Several years ago I was having an early breakfast with a friend who is a Catholic priest. We were in the middle of a good chat when he suddenly looked at his watch and said, “I’ve got to go! It’s time to go kill Jesus.” And he headed off for the daily morning mass. Well, at least he was honest about it. After all, Christianity is, at its heart, a cult of human sacrifice. All orthodox Christian denominations teach that the execution of a First-Century Jew somehow atoned for all the sins ever committed by human race. Although nobody can agree on exactly how the atonement works. And apparently you can still go to hell for your sins, even though they’ve been paid for. Go figure.
Apparently the Mass/Communion/Lord’s Supper did not start out as a meal commemorating human sacrifice. One of the earliest descriptions of the Christian communion ceremony comes from an ancient document called The Didache or The Teaching of Twelve Apostles. This early description of communion makes no reference at all to Jesus’ body and blood being consumed in the meal; nor is there any reference to the bodily resurrection of Jesus. How could they have forgotten to put in something that important? Well the obvious answer is, they didn’t forget. Those aspects of the sacrament were added later.
And that actually makes some sense because it would have been very strange for First Century Jews to consume the blood of any creature. The Torah contains strong prohibitions against ingesting blood: “You must not eat any blood whatever, either of bird or of animal…” (Leviticus 7:26) So that seems to nix rare prime rib. Why is it that Yahweh is always against yummy food?
Long story short–several popular Roman mystery cults back in the day had communal meals which celebrated the death and resurrection of a god. The cult of Dionysus and Mithraism are two examples. In a stroke of marketing genius Paul and others most likely grafted elements of these ceremonies onto the Jewish Passover meal, and that’s how Christians ended up with the Mass. It was a big hit.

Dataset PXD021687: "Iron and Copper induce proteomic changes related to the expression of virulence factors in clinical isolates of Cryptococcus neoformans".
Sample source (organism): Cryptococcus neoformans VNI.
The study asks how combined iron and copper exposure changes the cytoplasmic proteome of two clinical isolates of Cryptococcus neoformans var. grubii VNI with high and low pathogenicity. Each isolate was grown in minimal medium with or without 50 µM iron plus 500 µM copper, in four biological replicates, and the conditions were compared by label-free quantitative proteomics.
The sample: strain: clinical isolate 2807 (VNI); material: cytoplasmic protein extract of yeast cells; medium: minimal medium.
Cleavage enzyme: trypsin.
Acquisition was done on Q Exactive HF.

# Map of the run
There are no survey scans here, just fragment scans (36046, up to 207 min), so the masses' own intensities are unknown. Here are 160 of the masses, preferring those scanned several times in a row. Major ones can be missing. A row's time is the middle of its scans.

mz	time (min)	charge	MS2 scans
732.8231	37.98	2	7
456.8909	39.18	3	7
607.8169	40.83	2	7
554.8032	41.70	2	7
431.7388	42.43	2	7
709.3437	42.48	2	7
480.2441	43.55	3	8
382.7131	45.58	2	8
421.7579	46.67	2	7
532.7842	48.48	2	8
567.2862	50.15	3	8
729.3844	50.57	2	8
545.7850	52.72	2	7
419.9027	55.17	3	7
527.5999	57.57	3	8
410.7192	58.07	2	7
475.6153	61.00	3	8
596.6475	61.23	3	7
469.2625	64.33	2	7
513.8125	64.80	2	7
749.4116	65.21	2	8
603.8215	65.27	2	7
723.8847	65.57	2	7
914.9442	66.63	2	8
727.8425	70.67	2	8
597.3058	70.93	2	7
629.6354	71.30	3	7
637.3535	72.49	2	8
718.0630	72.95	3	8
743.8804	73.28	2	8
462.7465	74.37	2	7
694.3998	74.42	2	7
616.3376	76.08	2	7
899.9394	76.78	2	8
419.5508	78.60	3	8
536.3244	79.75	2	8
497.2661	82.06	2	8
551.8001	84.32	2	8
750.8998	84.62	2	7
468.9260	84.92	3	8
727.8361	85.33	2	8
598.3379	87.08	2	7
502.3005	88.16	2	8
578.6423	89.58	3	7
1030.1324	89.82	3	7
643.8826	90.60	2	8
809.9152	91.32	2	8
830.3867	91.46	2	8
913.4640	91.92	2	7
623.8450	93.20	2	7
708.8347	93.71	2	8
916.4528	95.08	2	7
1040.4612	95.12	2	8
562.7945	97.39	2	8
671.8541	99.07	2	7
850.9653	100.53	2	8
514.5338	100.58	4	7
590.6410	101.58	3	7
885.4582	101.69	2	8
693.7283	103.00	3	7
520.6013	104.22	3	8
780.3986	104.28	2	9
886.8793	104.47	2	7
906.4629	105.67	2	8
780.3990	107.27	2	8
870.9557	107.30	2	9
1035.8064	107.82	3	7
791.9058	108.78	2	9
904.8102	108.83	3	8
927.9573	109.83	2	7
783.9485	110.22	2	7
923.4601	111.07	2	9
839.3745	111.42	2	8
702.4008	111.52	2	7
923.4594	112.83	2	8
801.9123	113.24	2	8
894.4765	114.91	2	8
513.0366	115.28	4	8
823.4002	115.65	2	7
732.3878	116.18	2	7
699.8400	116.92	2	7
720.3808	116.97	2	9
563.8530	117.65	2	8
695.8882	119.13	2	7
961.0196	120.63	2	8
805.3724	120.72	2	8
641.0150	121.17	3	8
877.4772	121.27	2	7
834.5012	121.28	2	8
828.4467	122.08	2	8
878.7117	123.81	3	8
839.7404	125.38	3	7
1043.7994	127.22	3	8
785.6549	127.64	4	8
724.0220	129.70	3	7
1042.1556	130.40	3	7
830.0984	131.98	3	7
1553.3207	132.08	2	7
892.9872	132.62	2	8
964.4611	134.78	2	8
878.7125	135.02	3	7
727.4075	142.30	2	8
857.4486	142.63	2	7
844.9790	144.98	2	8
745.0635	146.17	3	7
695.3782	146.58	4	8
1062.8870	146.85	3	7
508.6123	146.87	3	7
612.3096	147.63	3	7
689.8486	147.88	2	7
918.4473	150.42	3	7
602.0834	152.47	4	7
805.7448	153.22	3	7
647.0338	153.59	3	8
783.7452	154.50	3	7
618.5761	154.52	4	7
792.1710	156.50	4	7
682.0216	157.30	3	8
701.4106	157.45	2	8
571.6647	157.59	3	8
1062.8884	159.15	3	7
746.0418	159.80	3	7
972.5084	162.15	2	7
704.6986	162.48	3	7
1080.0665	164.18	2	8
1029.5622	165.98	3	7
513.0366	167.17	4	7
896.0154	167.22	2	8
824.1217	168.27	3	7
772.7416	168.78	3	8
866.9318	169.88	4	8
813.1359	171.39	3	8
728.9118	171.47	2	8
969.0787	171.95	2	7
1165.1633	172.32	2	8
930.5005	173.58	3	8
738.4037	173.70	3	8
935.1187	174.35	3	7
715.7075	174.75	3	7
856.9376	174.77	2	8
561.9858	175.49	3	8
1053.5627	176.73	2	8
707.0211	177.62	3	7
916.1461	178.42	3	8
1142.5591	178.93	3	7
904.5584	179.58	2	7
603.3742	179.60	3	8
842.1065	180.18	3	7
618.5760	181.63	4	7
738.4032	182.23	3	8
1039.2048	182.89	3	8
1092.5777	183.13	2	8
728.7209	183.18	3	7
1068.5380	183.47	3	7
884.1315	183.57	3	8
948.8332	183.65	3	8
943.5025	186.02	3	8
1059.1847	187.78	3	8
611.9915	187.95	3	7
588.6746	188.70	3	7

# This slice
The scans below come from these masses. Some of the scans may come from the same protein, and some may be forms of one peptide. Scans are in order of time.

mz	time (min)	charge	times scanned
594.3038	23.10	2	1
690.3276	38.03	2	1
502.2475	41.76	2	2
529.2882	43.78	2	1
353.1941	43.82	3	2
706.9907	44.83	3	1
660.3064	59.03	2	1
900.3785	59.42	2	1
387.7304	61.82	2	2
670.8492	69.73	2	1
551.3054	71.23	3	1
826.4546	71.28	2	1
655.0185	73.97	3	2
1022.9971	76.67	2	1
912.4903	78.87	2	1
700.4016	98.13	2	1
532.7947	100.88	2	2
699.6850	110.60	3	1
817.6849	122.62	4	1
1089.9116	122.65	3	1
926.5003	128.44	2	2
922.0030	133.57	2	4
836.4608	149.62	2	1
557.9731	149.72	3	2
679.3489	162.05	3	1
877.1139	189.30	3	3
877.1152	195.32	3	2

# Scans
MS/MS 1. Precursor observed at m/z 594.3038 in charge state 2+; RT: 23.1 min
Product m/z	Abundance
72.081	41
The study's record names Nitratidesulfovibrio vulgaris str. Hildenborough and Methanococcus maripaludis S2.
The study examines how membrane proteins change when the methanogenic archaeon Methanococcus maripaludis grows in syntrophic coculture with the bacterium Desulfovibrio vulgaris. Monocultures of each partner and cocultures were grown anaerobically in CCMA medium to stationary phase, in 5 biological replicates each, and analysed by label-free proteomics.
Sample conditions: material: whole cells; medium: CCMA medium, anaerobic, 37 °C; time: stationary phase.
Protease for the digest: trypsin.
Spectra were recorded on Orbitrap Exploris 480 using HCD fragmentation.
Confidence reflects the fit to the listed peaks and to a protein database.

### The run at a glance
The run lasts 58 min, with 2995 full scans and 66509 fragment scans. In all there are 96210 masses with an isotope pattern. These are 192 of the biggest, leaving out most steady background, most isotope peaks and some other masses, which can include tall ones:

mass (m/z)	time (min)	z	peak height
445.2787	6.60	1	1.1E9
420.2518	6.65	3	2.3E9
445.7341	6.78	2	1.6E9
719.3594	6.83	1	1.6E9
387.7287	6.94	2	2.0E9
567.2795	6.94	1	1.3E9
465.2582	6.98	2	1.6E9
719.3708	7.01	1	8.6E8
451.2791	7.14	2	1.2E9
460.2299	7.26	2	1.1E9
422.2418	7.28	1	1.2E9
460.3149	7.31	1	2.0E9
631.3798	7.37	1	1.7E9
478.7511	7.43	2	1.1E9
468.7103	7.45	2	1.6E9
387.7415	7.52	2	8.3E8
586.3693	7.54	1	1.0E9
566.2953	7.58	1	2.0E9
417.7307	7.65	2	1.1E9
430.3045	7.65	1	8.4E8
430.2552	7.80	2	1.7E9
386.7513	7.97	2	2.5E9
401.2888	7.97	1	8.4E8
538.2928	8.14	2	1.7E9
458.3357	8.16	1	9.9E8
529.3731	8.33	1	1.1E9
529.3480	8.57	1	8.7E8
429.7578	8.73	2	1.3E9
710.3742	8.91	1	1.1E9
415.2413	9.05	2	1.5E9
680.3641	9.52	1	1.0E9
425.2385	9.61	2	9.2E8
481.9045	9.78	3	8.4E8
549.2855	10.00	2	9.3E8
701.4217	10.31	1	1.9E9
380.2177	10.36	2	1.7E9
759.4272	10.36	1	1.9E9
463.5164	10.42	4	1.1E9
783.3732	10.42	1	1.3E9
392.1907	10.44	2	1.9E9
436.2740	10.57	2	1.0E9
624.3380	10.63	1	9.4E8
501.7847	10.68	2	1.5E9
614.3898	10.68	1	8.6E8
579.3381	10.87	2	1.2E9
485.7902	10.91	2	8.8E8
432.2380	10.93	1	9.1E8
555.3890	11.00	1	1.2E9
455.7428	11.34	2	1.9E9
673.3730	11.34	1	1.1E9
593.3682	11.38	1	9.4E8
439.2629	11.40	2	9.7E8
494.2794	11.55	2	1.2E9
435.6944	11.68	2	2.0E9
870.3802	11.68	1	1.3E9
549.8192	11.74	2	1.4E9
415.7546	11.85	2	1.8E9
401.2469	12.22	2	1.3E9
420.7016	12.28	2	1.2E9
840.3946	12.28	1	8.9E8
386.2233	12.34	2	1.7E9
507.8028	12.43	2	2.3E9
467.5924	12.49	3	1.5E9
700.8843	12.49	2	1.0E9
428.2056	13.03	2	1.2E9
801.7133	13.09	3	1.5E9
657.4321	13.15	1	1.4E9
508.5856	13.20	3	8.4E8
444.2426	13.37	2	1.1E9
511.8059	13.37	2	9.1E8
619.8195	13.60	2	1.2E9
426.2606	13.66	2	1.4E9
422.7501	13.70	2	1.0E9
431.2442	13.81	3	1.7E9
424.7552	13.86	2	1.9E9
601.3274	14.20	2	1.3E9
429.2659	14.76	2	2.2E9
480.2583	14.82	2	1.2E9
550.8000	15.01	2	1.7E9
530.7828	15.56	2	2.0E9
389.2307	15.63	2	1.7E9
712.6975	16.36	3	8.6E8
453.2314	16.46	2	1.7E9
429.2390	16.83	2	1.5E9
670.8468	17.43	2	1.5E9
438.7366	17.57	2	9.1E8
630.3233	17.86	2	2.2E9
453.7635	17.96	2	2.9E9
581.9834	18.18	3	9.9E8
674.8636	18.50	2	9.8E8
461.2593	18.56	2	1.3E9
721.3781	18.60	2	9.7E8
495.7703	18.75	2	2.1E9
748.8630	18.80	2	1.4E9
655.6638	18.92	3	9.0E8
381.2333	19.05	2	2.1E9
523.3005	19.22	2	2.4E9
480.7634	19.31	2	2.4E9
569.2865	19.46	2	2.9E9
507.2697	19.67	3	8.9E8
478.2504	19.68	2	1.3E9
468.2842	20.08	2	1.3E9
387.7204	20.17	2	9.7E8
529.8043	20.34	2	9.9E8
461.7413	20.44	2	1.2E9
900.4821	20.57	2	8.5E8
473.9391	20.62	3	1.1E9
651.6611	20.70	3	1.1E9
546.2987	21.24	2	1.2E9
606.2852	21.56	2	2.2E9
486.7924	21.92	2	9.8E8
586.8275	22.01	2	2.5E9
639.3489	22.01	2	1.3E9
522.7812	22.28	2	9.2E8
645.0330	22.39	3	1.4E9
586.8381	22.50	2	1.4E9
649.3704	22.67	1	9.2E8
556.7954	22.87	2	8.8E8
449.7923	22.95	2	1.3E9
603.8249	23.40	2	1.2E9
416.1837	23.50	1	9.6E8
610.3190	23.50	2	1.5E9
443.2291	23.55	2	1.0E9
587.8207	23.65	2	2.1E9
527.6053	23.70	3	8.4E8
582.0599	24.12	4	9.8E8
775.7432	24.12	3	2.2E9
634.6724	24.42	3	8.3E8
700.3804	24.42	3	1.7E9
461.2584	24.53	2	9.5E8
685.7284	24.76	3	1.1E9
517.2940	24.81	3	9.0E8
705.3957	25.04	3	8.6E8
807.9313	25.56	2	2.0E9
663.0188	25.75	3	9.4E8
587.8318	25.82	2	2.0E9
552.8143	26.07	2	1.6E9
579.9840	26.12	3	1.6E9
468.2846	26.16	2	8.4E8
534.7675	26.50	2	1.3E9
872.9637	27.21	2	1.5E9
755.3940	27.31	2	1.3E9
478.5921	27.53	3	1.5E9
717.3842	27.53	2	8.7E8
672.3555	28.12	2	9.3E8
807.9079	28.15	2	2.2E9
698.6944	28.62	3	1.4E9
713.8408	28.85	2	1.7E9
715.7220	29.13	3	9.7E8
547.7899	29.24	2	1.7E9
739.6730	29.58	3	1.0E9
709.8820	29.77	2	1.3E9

Does anybody taking communion nowadays really believe they are ingesting the body and blood of a First Century Jew–either physically or symbolically? Probably not many. Polls show that more than half of Roman Catholics can’t tell you anything about transubstantiation. But communion still seems to have some kind of powerful attraction for believers. What is the draw of the ceremony? My hunch is that the act of gathering together for a communal meal speaks to something deep within our psyches that was there long before the advent of Christianity or Judaism. Evolutionary psychologists and paleo-anthropologists, among others, have suggested that humans really took off as a species when our distant ancestors began cooking and started sharing meals together around campfires. That’s where language began to develop, along with advanced social behavior. The power of communal meal sharing as a source of social bonding is so primal, and that probably explains the attraction of rites such as the Mass, Passover, and Eid Al-Fitr.
I think there are perfectly good and rational explanations for the origins of most religious behavior. It’s just that those answers don’t have anything at all to do with the metaphysical claims of religion.